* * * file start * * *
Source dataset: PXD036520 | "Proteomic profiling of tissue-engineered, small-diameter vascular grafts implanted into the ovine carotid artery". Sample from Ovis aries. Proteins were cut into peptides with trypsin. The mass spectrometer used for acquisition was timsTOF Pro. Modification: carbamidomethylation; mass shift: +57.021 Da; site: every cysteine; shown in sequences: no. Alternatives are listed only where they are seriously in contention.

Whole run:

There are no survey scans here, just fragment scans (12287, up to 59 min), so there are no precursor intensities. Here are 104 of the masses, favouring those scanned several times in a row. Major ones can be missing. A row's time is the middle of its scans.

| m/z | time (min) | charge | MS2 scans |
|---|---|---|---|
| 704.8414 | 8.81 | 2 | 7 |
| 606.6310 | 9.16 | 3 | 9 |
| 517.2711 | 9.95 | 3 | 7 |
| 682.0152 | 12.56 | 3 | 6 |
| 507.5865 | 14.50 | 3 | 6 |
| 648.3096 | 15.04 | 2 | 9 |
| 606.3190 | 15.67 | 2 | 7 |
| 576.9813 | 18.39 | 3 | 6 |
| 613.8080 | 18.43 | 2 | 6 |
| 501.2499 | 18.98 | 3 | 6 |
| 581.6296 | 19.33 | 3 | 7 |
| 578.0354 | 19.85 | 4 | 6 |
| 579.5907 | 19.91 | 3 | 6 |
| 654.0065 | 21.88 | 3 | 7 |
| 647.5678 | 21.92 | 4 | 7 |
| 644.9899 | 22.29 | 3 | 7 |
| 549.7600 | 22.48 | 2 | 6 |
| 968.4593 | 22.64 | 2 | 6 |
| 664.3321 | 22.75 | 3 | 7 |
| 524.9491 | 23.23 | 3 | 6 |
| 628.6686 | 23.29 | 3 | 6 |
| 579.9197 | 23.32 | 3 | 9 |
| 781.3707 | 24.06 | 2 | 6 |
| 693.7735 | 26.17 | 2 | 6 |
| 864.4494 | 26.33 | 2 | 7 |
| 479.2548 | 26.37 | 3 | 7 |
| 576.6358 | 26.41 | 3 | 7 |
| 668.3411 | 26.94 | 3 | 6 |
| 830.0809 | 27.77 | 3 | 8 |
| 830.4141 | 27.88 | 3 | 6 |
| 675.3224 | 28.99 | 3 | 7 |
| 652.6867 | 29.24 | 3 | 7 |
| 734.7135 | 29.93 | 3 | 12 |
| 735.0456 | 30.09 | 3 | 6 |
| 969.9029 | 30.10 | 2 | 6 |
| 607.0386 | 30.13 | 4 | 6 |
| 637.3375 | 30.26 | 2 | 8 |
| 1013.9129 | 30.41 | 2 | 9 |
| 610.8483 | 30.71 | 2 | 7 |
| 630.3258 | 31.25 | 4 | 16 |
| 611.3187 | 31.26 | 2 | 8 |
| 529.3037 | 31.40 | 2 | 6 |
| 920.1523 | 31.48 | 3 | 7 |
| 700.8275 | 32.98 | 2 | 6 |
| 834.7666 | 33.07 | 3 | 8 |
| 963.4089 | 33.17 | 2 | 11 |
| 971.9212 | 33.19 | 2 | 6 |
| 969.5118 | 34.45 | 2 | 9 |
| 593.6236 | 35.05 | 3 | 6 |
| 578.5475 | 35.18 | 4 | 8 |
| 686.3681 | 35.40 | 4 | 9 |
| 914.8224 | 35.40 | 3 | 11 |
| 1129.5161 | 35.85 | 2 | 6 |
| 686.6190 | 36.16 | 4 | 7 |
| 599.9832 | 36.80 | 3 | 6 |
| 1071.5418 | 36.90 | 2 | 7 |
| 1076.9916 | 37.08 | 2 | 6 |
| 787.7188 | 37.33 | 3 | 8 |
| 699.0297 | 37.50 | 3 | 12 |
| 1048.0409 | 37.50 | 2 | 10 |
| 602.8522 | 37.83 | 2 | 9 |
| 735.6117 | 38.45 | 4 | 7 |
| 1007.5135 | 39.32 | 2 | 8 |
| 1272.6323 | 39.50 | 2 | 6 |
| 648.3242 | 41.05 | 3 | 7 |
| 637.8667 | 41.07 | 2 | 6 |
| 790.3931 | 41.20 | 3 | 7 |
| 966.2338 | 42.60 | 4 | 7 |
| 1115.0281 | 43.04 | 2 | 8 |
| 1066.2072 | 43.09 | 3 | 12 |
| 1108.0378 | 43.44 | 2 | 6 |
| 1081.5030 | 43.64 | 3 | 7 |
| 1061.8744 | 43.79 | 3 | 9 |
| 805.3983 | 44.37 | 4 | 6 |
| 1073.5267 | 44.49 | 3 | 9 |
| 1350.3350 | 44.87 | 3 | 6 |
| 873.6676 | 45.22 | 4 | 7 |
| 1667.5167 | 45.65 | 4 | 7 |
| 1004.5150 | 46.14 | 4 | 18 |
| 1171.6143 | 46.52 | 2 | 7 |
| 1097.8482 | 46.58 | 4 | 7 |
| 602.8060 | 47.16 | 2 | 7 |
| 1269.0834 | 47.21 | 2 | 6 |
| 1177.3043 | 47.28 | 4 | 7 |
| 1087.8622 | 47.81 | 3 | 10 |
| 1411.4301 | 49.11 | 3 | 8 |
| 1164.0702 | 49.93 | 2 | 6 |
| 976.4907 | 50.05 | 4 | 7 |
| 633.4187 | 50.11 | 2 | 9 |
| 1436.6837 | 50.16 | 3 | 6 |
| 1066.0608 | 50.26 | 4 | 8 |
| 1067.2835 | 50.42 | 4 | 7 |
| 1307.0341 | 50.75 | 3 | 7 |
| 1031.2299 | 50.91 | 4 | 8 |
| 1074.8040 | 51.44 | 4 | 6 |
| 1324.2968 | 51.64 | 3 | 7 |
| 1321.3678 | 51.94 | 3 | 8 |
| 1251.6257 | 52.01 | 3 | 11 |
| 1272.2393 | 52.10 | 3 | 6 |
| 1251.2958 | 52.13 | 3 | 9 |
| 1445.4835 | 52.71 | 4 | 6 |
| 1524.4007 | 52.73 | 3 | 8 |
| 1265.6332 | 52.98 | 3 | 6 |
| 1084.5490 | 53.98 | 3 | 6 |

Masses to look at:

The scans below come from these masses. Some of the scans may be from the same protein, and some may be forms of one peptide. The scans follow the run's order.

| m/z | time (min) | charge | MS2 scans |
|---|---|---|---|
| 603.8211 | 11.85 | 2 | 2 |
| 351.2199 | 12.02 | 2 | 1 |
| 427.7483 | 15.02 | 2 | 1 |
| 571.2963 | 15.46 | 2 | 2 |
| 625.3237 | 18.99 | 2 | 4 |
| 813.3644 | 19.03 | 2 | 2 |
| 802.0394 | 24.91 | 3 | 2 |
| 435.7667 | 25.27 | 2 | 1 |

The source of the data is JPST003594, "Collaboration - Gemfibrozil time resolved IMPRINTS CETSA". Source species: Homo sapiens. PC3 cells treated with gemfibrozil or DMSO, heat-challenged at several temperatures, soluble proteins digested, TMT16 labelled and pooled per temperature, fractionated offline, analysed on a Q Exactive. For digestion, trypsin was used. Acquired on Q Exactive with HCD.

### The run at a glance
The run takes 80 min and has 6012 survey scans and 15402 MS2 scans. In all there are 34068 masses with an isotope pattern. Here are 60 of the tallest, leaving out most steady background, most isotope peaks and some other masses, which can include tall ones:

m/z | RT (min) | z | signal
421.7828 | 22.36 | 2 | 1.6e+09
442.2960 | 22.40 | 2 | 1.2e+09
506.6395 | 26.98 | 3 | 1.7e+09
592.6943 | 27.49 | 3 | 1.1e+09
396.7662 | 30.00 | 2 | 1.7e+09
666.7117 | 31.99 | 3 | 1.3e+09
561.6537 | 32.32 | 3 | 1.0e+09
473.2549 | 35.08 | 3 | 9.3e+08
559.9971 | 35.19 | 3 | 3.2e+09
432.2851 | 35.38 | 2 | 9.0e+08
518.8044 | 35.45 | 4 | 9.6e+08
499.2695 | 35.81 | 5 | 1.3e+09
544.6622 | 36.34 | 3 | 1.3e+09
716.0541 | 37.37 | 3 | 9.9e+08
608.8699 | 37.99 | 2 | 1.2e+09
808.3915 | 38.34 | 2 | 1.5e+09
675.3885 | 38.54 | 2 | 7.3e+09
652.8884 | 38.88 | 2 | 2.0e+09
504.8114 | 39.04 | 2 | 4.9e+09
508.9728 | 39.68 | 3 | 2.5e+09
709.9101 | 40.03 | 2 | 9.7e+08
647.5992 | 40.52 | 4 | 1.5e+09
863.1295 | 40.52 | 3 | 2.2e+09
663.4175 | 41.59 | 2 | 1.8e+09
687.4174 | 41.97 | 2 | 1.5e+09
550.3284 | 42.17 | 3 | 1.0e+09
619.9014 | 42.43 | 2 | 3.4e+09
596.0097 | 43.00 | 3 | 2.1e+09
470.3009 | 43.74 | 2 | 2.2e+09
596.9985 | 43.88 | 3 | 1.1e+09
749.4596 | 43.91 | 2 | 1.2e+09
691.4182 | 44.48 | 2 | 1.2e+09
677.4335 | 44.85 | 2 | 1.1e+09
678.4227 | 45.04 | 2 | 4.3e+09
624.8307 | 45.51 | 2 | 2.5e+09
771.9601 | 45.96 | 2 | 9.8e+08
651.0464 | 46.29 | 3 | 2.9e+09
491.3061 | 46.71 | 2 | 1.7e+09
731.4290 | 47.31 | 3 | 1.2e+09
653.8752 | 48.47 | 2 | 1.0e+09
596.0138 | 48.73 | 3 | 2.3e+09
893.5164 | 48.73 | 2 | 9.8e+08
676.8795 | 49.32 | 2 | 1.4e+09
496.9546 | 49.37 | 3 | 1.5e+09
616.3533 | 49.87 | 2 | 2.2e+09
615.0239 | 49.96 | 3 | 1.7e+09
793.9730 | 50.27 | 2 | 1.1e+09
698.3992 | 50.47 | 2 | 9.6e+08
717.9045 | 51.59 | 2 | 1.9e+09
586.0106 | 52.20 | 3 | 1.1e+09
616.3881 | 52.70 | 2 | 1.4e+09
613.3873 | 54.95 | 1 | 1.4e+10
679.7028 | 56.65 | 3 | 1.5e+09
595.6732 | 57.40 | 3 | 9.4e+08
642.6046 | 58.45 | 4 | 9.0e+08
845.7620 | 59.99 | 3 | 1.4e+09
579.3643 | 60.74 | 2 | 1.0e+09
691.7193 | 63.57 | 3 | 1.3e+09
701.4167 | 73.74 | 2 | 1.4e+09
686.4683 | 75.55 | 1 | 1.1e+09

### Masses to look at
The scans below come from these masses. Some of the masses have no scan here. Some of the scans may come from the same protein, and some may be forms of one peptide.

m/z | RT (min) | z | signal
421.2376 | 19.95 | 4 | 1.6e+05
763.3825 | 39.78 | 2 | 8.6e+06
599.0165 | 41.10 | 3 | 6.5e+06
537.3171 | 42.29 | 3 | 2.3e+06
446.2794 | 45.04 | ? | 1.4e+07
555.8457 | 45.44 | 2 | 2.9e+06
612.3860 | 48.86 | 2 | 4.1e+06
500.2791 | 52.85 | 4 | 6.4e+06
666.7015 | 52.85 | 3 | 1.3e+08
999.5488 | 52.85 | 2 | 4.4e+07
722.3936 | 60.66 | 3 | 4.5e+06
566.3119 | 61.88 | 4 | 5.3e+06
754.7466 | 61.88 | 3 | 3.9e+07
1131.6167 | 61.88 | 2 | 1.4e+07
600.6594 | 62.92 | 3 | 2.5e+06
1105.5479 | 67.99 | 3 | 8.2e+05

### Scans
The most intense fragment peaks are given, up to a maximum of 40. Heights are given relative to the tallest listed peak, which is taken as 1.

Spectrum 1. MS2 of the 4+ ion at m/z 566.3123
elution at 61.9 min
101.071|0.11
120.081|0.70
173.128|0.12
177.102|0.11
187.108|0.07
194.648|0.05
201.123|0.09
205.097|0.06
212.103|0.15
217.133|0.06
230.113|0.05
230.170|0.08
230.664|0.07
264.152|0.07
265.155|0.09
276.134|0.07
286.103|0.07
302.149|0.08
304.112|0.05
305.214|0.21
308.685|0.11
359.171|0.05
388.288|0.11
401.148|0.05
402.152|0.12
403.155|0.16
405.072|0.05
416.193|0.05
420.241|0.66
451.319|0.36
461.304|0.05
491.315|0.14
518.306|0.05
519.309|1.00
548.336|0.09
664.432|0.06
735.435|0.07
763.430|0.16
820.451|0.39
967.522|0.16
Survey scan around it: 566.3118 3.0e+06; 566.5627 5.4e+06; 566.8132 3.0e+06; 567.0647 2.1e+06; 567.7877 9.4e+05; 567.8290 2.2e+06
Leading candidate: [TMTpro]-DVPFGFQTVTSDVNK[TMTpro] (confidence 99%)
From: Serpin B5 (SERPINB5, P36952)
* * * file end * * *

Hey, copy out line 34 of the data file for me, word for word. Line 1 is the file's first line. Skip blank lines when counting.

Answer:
| 830.0809 | 27.77 | 3 | 8 |